For the last problem our suggested solutions had O(N) time and/or O(N) space complexity.

We can’t improve the time complexity. We have to visit each value to determine whether or not it is a duplicate.

We can reduce the space complexity to O(1) with an in-place solution.

We’ll adjust the problem to allow for this space complexity. Now we want to alter a sorted input list with all duplicates moved to the end of the list.

The return value will be the index of the final unique value.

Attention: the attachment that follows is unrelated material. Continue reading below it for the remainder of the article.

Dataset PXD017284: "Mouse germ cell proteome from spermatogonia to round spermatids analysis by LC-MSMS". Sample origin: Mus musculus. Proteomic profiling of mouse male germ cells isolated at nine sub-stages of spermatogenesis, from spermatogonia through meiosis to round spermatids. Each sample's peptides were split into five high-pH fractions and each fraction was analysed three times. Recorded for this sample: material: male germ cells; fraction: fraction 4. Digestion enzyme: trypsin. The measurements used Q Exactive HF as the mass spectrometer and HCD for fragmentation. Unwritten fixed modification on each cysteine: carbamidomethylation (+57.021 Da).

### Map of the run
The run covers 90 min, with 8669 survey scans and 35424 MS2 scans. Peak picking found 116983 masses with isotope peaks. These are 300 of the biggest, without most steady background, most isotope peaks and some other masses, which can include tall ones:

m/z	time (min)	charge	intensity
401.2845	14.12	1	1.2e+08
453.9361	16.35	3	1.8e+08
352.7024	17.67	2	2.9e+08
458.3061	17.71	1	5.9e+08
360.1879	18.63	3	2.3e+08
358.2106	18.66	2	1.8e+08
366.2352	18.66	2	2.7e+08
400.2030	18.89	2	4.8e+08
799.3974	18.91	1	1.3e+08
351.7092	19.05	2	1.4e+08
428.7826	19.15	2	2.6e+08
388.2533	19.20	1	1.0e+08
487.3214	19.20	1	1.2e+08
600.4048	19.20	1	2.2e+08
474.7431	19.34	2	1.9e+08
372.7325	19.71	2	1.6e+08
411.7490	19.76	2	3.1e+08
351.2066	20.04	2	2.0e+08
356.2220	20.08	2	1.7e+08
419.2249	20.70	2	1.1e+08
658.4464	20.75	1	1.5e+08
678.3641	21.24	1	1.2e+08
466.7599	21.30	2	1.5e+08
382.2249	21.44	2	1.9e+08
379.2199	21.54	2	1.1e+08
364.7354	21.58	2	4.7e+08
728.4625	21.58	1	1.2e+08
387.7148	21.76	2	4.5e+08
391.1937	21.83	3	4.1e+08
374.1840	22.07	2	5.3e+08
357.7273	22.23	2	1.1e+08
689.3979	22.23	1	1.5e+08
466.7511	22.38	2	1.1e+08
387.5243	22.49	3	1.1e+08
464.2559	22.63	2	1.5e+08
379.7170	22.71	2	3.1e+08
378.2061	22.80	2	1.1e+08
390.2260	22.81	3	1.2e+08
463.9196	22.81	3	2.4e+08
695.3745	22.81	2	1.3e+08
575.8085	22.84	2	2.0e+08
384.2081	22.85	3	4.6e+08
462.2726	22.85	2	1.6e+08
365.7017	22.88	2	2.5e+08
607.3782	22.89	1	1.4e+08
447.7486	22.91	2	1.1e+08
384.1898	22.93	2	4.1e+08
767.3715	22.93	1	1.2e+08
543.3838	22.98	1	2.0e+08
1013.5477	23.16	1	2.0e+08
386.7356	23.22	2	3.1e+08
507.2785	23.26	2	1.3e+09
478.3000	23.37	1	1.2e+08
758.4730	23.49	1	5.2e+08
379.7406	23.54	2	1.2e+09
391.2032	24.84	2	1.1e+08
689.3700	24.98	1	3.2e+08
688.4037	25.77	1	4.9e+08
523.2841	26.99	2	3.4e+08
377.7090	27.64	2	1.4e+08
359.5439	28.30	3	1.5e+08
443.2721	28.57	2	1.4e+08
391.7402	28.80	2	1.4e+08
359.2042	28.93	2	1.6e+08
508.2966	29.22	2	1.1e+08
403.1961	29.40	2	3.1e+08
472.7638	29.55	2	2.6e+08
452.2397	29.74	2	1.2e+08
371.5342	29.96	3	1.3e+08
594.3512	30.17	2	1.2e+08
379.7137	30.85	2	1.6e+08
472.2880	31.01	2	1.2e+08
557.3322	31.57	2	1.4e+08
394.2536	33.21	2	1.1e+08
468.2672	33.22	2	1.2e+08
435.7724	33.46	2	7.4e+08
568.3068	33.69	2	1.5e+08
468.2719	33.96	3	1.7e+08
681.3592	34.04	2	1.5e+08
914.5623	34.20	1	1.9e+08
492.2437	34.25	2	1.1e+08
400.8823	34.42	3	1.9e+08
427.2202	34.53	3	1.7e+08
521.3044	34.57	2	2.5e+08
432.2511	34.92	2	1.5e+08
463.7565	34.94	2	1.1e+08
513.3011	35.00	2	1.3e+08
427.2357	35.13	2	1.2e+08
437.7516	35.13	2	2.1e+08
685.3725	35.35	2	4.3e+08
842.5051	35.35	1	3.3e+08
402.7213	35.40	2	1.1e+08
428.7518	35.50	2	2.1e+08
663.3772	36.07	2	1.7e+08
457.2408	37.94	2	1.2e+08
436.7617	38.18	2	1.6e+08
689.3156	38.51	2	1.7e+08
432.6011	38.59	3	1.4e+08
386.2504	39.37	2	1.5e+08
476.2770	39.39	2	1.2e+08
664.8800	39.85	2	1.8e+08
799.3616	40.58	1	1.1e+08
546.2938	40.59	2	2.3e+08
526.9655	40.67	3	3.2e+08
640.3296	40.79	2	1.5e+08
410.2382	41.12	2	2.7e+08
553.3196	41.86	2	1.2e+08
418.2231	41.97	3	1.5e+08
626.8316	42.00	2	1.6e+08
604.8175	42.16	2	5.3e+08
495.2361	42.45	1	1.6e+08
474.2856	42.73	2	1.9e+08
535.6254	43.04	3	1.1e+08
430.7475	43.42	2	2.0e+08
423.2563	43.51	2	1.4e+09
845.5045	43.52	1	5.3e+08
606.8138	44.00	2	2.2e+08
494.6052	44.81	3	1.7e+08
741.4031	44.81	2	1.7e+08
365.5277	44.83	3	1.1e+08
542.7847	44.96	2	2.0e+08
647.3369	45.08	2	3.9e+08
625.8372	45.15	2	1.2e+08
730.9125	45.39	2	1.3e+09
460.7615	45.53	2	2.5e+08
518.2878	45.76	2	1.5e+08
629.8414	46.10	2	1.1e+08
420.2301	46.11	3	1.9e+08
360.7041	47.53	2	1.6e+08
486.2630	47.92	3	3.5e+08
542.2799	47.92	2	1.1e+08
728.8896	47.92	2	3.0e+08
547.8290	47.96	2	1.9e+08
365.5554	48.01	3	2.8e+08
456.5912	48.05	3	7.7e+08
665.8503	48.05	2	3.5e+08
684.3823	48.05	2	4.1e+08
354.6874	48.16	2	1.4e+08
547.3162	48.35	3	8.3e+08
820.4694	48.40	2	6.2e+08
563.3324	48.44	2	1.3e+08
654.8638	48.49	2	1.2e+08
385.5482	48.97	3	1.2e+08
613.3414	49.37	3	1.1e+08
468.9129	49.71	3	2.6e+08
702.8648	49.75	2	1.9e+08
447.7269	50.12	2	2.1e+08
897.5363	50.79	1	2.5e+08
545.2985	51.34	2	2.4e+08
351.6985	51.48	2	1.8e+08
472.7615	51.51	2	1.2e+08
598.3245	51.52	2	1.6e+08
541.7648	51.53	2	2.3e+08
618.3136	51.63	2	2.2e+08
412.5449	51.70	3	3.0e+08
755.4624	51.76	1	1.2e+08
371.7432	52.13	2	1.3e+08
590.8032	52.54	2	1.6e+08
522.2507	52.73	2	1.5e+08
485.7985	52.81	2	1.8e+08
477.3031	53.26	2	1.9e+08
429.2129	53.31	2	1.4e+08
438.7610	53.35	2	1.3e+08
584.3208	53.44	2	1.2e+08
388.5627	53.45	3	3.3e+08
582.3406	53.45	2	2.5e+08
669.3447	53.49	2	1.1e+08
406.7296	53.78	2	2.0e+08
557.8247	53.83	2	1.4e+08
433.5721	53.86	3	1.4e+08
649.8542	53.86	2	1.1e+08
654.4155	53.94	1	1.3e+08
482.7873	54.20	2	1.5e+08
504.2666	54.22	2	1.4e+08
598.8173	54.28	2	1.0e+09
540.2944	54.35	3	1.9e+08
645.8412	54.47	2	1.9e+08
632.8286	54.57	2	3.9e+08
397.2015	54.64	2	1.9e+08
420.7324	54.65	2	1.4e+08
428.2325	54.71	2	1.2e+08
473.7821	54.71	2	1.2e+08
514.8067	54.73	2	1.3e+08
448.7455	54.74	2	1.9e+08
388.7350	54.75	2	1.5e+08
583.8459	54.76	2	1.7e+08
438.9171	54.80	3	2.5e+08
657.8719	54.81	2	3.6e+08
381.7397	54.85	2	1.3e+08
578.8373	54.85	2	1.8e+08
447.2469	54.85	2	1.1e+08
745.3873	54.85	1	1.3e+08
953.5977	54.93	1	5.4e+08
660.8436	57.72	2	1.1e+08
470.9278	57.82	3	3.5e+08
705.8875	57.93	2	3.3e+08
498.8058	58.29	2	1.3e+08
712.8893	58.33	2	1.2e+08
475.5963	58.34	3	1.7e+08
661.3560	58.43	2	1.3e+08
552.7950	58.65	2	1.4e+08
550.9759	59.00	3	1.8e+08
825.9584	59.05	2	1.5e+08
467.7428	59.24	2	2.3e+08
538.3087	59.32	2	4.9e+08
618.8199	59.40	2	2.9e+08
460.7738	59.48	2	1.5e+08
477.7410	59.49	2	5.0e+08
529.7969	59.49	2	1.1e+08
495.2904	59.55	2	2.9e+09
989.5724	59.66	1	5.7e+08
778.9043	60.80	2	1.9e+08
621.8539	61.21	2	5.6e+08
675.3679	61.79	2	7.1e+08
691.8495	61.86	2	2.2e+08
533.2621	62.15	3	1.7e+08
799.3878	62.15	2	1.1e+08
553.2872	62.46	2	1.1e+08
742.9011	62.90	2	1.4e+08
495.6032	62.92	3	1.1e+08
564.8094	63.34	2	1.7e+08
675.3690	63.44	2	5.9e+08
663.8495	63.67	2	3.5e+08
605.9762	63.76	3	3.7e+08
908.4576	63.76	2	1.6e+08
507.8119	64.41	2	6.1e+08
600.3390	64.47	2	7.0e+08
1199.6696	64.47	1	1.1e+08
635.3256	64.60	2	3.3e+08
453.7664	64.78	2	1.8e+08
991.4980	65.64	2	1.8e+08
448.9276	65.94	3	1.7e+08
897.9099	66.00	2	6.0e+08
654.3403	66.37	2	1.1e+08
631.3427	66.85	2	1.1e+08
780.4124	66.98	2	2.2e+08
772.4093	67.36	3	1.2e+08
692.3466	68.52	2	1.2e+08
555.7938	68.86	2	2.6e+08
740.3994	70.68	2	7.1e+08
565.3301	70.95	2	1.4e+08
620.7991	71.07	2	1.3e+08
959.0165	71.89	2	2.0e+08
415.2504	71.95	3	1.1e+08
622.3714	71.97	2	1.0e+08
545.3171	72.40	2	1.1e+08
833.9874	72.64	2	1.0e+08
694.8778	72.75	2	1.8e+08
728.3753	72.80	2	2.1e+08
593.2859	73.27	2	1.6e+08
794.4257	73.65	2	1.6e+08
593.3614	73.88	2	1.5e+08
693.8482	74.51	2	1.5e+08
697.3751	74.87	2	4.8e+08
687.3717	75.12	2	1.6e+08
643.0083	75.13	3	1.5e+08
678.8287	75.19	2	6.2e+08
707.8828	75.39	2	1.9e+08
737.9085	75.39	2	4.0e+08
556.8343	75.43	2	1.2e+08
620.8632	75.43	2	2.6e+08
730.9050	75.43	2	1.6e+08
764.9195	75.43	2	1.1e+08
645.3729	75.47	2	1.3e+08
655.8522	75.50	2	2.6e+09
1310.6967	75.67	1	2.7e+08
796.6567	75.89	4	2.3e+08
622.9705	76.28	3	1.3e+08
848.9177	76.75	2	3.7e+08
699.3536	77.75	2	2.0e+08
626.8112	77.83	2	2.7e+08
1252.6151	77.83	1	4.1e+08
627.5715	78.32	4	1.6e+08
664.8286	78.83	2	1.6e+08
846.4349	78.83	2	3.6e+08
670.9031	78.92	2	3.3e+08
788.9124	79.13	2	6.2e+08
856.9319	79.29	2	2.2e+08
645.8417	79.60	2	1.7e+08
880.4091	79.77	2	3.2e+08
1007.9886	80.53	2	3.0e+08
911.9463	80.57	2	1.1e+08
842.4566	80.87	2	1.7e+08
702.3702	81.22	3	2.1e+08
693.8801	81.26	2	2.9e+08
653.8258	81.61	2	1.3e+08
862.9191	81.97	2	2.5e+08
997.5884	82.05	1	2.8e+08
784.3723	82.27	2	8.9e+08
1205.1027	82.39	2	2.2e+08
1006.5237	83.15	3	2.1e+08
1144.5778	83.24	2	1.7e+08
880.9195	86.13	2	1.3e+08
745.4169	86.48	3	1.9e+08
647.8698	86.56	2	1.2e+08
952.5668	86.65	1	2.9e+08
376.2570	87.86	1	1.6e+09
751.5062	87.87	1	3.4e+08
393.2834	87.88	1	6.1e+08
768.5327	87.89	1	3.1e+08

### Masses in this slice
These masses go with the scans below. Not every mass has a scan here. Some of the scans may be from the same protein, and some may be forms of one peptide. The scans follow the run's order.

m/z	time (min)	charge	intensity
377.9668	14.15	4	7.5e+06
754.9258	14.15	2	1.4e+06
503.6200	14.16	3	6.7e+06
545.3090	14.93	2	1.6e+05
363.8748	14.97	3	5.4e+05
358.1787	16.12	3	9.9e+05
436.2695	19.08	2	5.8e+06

duplicates = ['a', 'a', 'g', 't', 't', 'x', 'x', 'x'] remove_dups(duplicates) # 3, index of the last unique value: 'x' duplicates # ['a', 'g', 't', 'x' 'a', 'x', 't', 'x']

Clarifying Questions:

  • Does the ordering of the duplicate(s) matter?
    • No! They can be in any order.



Write a function move_duplicates() which has one parameter: dupe_list.

The argument to move_duplicates() will always be a sorted list which may have duplicated values.

move_duplicates() should move all duplicate values to the end of the list and maintain sorted order.

The return value is the index of the last unique value.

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